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Posted by Ryan Porth Labels: Nashville Predators
When you manage a small-market team like Nashville, there are two things you must do: draft well and spend money wisely.
There’s no question that Predators GM David Poile has drafted exceptionally well over the years. When the ‘second season’ began back in April, the Preds had 12 draftees in their lineup – most in the NHL out of playoff teams.
Up-and-coming stars Pekka Rinne and Patric Hornqvist were plucked late on day two of the draft, while Ryan Suter and Shea Weber were taken in the first and second round, respectively, in 2003.
When you look at Poile’s draft history with Nashville, you can make a case that he’s only had one first-rounder turn into a bust (Brian Finley). Every other player chosen in the top 30 by Poile has made contributions at the NHL-level (or is expected to in the next few years).
So the draft part of this equation is complete.
Poile has taken some heat in recent years from Predators fans for dishing out lucrative extensions to Martin Erat and David Legwand; who, in many minds, have yet to their match their earnings from the contracts on the ice.
In the last couple weeks, though, Poile may have made people forget about those aforementioned questionable contracts.
Dan Hamhuis wasn’t coming back… not at $4.5 million a season. Instead of letting him walk to free agency on July 1, Poile dealt his negotiating rights – along with a conditional draft pick in 2011 – to Philadelphia for Ryan Parent. Not only did Hamhuis not sign with the orange and black, but the Flyers lose the conditional pick as a result. So Poile basically stole Parent, an original first-rounder of the Preds, from Flyers GM Paul Holmgren.
Hours later, Poile made a subsequent move sending Captain Jason Arnott to New Jersey for a second-round pick in 2011 and prospect Matt Halischuk. Arnott was only going to be a Predator for one more year (contract ends after 2010/11 season), and had worn out his welcome in Nashville amongst the fans and maybe even the coaching staff.
With the youth movement taking place in Music City, trading Arnott was a wise move… especially when his replacement at center makes $1 million less and is seven years younger. His name is Matthew Lombardi.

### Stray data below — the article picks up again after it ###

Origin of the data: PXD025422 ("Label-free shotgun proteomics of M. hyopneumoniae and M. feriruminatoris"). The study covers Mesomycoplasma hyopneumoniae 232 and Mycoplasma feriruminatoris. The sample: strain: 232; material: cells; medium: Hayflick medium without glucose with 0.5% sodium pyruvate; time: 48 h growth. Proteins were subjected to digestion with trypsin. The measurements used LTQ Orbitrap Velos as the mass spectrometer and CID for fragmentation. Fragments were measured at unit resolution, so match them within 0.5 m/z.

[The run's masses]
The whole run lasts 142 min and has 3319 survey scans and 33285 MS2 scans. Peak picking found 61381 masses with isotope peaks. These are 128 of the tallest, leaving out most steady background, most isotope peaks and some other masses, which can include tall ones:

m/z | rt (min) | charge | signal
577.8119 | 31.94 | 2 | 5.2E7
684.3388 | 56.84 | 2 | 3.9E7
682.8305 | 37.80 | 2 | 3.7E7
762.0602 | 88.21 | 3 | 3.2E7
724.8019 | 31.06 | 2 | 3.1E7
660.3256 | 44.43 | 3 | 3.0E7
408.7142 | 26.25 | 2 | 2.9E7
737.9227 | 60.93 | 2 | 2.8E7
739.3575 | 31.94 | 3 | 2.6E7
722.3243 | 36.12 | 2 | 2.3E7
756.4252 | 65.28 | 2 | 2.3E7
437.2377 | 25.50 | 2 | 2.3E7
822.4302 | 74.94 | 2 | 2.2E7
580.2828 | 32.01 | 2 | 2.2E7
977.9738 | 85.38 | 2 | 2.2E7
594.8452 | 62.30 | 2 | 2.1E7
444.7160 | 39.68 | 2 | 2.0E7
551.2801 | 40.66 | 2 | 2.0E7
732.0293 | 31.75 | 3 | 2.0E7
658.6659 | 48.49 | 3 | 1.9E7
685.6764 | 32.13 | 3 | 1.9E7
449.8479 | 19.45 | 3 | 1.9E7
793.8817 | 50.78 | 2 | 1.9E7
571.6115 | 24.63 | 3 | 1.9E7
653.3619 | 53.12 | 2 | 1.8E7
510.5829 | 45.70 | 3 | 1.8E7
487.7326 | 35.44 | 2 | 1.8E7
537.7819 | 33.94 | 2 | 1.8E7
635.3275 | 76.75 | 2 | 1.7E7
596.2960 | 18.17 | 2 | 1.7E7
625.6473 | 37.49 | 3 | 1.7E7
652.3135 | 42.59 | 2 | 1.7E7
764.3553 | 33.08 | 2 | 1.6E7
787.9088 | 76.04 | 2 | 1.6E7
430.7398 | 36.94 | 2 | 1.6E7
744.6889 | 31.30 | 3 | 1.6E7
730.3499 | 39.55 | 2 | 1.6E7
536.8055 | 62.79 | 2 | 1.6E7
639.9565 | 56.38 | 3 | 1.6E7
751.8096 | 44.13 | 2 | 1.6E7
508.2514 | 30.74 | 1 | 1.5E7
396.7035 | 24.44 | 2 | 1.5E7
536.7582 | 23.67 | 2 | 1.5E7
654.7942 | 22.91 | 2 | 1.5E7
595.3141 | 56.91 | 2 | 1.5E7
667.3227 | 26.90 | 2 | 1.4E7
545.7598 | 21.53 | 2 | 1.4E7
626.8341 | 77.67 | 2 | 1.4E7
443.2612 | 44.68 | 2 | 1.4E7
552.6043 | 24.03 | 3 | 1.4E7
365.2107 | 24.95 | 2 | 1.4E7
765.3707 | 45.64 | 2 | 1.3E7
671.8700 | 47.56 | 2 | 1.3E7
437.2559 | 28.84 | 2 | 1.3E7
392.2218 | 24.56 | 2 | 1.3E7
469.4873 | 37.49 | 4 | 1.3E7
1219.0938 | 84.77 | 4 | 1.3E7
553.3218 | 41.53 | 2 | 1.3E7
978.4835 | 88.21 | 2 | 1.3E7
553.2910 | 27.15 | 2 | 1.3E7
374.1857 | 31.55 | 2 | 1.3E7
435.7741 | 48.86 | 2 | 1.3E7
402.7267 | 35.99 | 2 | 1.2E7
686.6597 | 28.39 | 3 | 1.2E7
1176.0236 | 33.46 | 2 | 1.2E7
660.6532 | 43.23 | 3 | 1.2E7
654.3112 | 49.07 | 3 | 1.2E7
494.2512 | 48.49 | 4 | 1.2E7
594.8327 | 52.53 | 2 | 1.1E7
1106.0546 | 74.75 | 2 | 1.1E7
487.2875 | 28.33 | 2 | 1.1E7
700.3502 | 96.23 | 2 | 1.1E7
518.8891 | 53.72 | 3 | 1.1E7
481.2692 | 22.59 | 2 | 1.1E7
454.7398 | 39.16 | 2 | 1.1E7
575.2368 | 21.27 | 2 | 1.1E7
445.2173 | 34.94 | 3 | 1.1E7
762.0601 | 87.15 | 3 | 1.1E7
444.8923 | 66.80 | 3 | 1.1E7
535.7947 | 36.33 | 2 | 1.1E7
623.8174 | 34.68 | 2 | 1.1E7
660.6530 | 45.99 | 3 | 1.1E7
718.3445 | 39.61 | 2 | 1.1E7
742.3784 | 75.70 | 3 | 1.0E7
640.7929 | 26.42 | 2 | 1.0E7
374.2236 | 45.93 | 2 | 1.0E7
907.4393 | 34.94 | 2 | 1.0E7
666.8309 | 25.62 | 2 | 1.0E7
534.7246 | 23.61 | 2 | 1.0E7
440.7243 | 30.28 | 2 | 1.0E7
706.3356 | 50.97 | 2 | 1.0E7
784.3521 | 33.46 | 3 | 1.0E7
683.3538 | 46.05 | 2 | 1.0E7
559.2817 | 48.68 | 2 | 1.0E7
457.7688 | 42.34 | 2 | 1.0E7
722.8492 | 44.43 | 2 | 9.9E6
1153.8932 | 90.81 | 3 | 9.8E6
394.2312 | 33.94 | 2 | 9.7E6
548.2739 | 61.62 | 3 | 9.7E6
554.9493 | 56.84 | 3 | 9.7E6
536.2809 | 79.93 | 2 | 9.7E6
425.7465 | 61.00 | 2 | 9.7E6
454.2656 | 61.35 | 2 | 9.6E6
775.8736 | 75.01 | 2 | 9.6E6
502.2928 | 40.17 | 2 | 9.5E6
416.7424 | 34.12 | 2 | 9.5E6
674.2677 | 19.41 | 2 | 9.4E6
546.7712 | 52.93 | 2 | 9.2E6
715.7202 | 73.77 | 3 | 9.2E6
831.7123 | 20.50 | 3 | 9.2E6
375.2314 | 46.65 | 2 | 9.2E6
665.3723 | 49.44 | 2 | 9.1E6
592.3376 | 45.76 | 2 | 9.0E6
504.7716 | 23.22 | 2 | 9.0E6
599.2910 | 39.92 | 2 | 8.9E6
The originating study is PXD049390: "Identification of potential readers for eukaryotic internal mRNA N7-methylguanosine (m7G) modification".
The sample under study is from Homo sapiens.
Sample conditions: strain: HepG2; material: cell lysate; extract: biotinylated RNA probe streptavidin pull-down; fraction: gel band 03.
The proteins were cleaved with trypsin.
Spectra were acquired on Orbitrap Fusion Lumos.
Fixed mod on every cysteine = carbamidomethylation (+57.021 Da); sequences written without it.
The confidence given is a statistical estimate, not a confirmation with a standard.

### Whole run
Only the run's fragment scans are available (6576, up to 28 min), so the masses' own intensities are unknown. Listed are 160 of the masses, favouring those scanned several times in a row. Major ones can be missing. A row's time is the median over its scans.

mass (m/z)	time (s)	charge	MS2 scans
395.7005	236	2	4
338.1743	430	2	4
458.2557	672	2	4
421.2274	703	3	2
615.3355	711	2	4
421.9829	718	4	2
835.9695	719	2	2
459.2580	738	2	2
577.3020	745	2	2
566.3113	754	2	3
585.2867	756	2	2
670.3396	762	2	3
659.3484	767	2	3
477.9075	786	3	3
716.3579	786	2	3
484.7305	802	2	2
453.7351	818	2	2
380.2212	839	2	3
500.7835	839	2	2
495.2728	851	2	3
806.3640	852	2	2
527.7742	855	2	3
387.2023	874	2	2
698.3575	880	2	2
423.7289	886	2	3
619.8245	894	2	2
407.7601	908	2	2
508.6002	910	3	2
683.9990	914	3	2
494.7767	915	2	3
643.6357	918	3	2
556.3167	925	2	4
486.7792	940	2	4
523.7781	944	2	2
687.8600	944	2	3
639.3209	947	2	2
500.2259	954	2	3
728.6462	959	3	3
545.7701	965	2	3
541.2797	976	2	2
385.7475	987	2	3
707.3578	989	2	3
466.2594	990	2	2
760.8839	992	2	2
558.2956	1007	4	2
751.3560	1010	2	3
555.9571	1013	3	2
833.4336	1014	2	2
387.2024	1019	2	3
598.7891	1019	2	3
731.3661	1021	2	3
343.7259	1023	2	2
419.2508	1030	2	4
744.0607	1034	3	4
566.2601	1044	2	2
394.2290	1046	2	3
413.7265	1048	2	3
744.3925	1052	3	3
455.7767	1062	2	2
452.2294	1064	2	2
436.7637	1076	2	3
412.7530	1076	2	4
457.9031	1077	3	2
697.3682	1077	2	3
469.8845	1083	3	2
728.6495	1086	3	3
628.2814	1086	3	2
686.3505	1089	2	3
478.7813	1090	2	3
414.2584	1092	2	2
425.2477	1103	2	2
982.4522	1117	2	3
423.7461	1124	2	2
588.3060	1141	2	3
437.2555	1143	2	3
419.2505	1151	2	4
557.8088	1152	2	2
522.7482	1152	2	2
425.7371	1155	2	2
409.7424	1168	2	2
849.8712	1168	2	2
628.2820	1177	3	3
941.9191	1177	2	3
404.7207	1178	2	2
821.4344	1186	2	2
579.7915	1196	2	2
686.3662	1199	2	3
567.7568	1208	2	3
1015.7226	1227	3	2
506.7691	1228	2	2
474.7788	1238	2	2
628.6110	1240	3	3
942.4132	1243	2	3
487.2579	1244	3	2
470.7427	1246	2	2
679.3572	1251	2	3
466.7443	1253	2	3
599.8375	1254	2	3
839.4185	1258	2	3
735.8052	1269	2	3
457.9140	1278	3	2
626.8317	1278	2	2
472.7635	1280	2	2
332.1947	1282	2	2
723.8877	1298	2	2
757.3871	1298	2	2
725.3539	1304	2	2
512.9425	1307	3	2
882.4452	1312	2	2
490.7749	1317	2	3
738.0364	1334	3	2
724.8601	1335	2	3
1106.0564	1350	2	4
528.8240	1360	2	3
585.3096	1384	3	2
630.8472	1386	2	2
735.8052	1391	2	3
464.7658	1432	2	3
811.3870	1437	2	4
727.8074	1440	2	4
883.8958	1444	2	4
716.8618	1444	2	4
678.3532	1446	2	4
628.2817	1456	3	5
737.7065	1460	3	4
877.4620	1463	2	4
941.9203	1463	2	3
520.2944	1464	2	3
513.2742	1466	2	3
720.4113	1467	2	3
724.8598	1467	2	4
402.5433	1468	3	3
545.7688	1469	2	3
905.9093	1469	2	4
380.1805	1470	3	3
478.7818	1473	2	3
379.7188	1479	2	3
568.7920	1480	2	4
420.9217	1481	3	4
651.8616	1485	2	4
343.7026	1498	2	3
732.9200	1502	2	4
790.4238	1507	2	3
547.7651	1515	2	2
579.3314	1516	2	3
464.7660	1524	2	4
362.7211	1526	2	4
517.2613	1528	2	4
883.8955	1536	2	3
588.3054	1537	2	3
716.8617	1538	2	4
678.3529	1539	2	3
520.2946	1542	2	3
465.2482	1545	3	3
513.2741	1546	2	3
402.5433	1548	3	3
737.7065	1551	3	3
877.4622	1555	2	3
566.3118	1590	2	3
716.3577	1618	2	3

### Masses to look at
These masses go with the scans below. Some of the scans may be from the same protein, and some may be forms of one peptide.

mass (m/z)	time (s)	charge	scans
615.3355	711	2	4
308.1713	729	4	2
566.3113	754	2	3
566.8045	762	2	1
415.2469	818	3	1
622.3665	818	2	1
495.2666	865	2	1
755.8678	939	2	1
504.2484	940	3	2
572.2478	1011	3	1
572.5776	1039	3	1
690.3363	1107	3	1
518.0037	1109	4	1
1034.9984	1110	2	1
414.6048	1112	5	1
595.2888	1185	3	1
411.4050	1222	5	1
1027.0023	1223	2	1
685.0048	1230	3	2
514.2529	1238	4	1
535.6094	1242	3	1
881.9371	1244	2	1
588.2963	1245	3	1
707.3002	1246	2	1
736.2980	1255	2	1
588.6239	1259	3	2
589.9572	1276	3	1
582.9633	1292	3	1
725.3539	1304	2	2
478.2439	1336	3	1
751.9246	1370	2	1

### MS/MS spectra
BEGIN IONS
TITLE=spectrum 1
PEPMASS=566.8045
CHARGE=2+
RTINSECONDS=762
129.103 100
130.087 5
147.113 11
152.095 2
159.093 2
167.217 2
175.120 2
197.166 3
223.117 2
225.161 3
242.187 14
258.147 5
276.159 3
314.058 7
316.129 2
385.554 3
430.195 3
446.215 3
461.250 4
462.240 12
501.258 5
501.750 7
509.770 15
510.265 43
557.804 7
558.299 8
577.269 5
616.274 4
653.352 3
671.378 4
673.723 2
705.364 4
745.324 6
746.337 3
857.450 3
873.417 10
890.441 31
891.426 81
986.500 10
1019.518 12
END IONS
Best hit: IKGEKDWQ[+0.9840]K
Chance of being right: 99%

By no means will Lombardi put Nashville over the top. He only has one 50-point season to his credit and doesn’t exactly light the lamp on a regular basis. With that being said, though, the complete package he brings to the Predators – two-way capabilities, arguably the fastest skater in the NHL, and infinite work ethic – will be a perfect fit. Signing him at $3.5 million a year – a day after he was asking for upwards of $4 million – is money well spent on Poile’s part.
Before he brought in Lombardi as Arnott’s replacement, Poile made another deal involving impending free agents. Dan Ellis and Dustin Boyd were traded away to Montreal in exchange for the enigma that is Sergei Kostitsyn.
Once again, fans questioned whether this was a smart trade by Poile, considering the red flags that surround Kostitsyn. Well, when you get him at a price of $550,000 for next year, it’s a low-risk, high-reward contract. Kostitsyn will be motivated to play for a (much) better contract a year from now, and should get an opportunity to skate on the second- or third-line in Nashville. He has an uber amount of skill, but must get it right between the ears.
If he doesn’t fit in with the Predators, essentially, it’s no big deal; Poile signed him to near the league minimum, and there are plenty of young players waiting in the wings willing to make the most of an opportunity.
In closing, Poile has made some genius-like moves/decisions over the last two-to-three weeks. He dealt away three free agents who had no future in Nashville, along with a veteran that is wearing down, for a couple could-be-valuable depth players and future pieces. By doing so, he had enough money to sign a quality center that fits like a glove in Barry Trotz’s system.
Every small-market team should take note of what Poile and his staff has been able to do this summer. Instead of losing players for nothing, the Preds’ front office Zen master maximized his assets and has seemingly kept the team on track to be a playoff party-crasher for the sixth time in seven seasons.
Photo credit: Getty Images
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